Peppercorns - Black - Green - Pink - Red - White
What Are Peppercorns - Black-Green-Pink-Red-White?
Peppercorns - black-green-pink-red-white are all different, although all, but the pink, are from Piper nigrum, a perennial flowering vine. Time of harvesting, and secondary treatment and processing is what drives the uniqueness of their appearances, flavors and aromas.
Black pepper is the most popular food flavoring in the world. Early civilizations traded and used this ancient spice as a currency.
Peppercorns all start out as green immature (unripe) fruit on the vine. Some are harvested before maturity, treated or preserved while still green, to retain their color, and are sold as green peppercorns.
Most of this early-harvested green fruit is dried (they turn dark), and sold as black peppercorns.
Other fruit on the vine is allowed to ripen to maturity to a deep red color. A few of these are sold as red peppercorns, primarily in their countries of origin. However, the majority of the fully ripen red fruit is harvested, dried (become black)and processed (soaked in water, held under running water, or machined) to remove the dark outer coats and reveal inner light-beige colored kernels that are sold as white peppercorns.
Black Peppercorns are hot and pungent. White pepper, used extensively in Asian cuisines, can be equally as pungent with a somewhat-winy taste. Green peppercorns have about one-third the heat and pungency of the black. Pink, actually berries, are milder. Pink and green peppercorns are fragile and can be crushed in the palm of your hand. All peppercorns can be crushed with a mortar and pestle, although most people prefer using a peppermill.
Black peppercorns from its Malabar Coast are India’s standard. The biggest and more mature of these peppercorns, about ten percent, are known as Tellicherry and are considered a higher grade.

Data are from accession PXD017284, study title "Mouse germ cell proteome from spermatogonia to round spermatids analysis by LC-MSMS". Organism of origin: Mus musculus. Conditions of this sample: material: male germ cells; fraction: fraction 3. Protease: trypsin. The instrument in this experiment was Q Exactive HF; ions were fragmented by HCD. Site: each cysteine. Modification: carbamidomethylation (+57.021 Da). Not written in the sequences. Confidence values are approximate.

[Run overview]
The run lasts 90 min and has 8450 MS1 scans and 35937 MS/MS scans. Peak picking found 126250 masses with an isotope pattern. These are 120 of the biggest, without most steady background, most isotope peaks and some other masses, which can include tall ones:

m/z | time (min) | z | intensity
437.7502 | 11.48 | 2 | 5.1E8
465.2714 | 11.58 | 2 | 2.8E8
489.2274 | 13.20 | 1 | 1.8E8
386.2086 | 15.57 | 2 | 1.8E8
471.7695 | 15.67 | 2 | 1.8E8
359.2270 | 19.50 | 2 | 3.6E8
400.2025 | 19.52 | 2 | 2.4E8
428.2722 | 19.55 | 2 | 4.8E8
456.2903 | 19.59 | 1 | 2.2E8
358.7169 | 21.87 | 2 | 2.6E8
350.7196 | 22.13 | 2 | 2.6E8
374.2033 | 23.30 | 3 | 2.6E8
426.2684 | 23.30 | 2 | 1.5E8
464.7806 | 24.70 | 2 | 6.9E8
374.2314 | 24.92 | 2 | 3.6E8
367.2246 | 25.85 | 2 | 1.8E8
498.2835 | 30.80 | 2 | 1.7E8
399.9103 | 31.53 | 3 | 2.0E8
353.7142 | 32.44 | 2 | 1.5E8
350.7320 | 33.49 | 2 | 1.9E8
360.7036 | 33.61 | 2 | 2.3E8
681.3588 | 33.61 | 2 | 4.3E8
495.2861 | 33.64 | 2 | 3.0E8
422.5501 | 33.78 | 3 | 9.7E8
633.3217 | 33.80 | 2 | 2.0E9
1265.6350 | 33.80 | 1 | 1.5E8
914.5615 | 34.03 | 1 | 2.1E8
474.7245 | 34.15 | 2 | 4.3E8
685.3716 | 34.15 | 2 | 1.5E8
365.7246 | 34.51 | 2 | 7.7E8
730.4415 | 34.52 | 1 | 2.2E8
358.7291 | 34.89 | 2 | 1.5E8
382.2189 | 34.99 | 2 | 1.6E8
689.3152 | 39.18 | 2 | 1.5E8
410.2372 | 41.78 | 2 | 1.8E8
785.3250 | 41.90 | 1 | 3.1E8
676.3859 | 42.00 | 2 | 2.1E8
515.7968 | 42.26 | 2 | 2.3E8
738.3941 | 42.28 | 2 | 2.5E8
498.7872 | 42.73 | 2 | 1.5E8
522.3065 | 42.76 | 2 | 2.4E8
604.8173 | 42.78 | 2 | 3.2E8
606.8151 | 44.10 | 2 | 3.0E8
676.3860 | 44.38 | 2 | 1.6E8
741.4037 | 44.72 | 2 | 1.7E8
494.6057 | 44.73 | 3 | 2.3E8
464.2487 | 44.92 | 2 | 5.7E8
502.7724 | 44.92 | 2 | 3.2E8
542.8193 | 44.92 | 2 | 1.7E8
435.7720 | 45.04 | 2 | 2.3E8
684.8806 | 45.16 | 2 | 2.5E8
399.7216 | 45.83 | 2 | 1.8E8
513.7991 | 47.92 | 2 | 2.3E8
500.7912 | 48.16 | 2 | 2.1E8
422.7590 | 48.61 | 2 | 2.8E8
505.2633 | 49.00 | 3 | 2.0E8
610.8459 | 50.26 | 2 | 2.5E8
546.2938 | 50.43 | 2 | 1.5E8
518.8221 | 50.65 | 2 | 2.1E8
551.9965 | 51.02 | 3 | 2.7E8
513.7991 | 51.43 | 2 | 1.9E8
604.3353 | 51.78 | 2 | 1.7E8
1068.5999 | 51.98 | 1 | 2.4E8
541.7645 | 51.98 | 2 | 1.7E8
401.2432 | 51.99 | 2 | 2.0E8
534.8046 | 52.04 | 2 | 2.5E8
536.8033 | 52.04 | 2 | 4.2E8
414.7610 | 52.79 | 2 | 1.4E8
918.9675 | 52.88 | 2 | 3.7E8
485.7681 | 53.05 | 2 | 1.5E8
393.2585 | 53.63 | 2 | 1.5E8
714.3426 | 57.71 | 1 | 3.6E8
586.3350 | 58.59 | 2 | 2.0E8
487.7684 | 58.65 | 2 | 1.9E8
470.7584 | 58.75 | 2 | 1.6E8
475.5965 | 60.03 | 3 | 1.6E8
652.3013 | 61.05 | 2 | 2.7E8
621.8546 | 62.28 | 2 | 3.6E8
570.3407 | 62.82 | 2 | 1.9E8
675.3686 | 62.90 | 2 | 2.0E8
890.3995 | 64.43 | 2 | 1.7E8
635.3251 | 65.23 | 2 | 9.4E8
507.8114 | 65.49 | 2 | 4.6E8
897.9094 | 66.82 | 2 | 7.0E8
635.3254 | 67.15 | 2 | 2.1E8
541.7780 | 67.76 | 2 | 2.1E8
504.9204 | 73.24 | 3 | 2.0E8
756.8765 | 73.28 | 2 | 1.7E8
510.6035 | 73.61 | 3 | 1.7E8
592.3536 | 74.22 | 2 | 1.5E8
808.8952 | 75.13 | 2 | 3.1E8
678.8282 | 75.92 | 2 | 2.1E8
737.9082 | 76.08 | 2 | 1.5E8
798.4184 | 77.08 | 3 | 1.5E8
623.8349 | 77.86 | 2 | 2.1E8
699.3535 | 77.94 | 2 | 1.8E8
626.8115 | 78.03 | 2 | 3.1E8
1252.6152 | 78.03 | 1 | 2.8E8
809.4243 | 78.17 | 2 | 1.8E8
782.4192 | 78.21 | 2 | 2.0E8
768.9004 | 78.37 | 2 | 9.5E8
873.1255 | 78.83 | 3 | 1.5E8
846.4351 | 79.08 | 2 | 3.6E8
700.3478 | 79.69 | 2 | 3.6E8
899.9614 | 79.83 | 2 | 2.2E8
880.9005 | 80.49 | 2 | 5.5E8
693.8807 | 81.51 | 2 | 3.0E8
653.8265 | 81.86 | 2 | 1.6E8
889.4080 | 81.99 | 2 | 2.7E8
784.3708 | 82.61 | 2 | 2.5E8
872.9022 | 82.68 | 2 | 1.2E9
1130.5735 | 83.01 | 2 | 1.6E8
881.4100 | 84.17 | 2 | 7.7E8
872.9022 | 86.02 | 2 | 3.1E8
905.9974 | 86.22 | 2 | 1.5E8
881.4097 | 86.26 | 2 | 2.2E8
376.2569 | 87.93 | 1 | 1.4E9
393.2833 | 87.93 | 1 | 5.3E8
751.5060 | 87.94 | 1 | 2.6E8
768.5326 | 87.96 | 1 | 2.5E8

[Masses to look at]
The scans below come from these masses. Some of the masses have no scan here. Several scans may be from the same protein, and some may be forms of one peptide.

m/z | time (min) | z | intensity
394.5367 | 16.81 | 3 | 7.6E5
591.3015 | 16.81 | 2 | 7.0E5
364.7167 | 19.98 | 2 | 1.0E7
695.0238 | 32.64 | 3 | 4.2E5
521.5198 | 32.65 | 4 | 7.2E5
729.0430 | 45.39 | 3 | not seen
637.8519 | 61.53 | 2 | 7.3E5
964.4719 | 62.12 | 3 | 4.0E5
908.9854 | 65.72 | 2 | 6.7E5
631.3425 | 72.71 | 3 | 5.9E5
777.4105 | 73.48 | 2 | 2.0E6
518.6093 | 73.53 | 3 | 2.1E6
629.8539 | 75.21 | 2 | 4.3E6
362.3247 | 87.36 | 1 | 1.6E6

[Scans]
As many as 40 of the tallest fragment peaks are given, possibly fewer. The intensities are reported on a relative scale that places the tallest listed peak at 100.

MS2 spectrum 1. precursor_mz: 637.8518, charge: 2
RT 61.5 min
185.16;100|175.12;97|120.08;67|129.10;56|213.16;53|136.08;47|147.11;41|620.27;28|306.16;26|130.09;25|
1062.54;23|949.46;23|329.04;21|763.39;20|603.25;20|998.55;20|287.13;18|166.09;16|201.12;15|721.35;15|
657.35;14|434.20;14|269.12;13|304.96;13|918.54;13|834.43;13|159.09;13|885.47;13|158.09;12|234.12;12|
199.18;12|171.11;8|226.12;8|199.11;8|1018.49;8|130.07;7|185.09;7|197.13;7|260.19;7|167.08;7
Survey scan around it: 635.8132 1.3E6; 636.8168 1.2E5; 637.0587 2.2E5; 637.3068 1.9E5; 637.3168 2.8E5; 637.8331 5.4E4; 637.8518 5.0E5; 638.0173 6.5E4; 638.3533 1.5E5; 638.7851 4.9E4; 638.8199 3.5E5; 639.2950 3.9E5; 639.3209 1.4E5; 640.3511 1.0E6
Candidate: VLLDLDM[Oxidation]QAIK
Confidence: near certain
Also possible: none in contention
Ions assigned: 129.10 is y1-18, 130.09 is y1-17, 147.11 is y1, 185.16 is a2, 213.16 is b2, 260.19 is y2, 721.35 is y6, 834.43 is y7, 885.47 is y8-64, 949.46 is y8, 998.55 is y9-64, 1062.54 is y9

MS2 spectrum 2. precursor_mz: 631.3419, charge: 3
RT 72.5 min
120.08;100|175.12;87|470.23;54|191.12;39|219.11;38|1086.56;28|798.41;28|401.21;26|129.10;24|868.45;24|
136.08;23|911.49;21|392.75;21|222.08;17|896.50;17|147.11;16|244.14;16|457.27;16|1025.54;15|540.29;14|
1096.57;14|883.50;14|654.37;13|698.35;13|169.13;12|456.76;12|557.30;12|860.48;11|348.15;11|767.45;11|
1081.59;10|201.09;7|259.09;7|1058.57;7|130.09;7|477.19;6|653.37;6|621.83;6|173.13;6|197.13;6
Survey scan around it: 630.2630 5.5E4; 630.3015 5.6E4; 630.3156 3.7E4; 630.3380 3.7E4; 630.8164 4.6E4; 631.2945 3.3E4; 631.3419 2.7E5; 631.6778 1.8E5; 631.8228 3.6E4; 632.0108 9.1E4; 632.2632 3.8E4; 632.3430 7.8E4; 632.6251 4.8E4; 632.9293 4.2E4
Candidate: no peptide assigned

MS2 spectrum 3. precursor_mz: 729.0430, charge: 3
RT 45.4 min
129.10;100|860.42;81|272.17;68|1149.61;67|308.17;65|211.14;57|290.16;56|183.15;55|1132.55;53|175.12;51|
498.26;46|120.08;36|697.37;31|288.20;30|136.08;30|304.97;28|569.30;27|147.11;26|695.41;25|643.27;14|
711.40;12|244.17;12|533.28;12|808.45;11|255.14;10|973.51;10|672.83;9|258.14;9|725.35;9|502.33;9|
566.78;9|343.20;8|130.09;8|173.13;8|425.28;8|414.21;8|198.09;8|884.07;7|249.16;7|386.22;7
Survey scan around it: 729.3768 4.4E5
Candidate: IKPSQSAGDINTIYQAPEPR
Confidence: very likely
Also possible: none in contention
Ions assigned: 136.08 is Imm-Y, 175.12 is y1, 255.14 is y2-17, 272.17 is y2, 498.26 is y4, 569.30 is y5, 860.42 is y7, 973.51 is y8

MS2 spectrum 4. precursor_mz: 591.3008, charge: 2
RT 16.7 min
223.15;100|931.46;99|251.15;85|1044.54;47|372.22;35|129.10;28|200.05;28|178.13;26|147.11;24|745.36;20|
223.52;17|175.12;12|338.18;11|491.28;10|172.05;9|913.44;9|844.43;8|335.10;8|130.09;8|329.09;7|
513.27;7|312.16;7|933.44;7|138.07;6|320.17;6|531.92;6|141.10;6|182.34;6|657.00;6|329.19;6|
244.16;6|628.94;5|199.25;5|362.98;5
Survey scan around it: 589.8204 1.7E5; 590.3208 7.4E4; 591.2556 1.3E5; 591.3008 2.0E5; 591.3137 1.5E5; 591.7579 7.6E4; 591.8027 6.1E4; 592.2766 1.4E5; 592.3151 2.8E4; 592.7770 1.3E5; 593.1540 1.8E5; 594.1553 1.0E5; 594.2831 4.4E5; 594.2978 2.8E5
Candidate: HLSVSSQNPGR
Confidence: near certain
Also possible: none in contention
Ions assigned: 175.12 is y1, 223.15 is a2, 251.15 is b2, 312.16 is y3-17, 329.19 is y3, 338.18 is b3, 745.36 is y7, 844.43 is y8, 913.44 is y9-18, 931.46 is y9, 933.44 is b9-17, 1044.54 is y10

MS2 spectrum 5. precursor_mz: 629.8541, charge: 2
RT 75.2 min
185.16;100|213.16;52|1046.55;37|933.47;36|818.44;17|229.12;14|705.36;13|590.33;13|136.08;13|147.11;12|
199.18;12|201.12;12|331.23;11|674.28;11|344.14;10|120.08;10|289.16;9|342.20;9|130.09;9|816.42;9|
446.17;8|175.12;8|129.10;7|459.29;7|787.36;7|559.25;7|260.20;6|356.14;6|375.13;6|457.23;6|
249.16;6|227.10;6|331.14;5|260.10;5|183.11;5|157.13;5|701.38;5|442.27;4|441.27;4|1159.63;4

Pictures of Peppercorns - Black-Green-Pink-Red-White
Summary - What is the Difference Between Peppercorns - Black-Green-Pink-Red-White?
Unripe Green corns become either Green or Black peppercorns (dried immature corns).
Peppercorns that stay on the vine until maturity become fully ripen Red peppercorns. Most are dried and processed, with water or machinery, to remove their dark outer coats, and become White peppercorns.
Pink Peppercorns are actually berries from a different plant. They are included in the peppercorn family because they have a similar look.
What is the Origin of Peppercorns?
Indigenous to India, peppercorns are known today by where they are grown. Malabar and Tellicherry are from India’s Malabar Coast. Vietnam is a huge producer. Lampung and Muntok are from Indonesia. Sarawak is from Malaysia.
Pink Peppercorns, berries from a different plant, are indigenous to the French island of Reunion.
Peppercorns and Food:
All cuisines use black peppercorns whole and ground. This spice is used in a countless number of dishes, and in countless ways. Whole peppercorns are easy to use; all you need is a good peppermill. Freshly ground pepper gives the best flavor.
White pepper is used in Asian cuisines like black pepper is used by the rest of the world. It is great for light-colored dishes (pepper specks are not as visible).
The milder Green Peppercorns are especially good for: cheese dishes, chicken, eggs, duck, fish, goose, pork, rabbit, turkey, and venison.
Also, consider green corns for anyone finding black and white corns to be too pungent, too spicy.
What Are the Health Benefits of Black Pepper?
Black pepper is considered a carminative: it diminishes flatulence. Its Piperine compounds boost metabolism. Some consider it an aphrodisiac. Black pepper stimulates the appetite, and aids digestion. Calms nausea. It encourages perspiration; but, may increase hot flashes.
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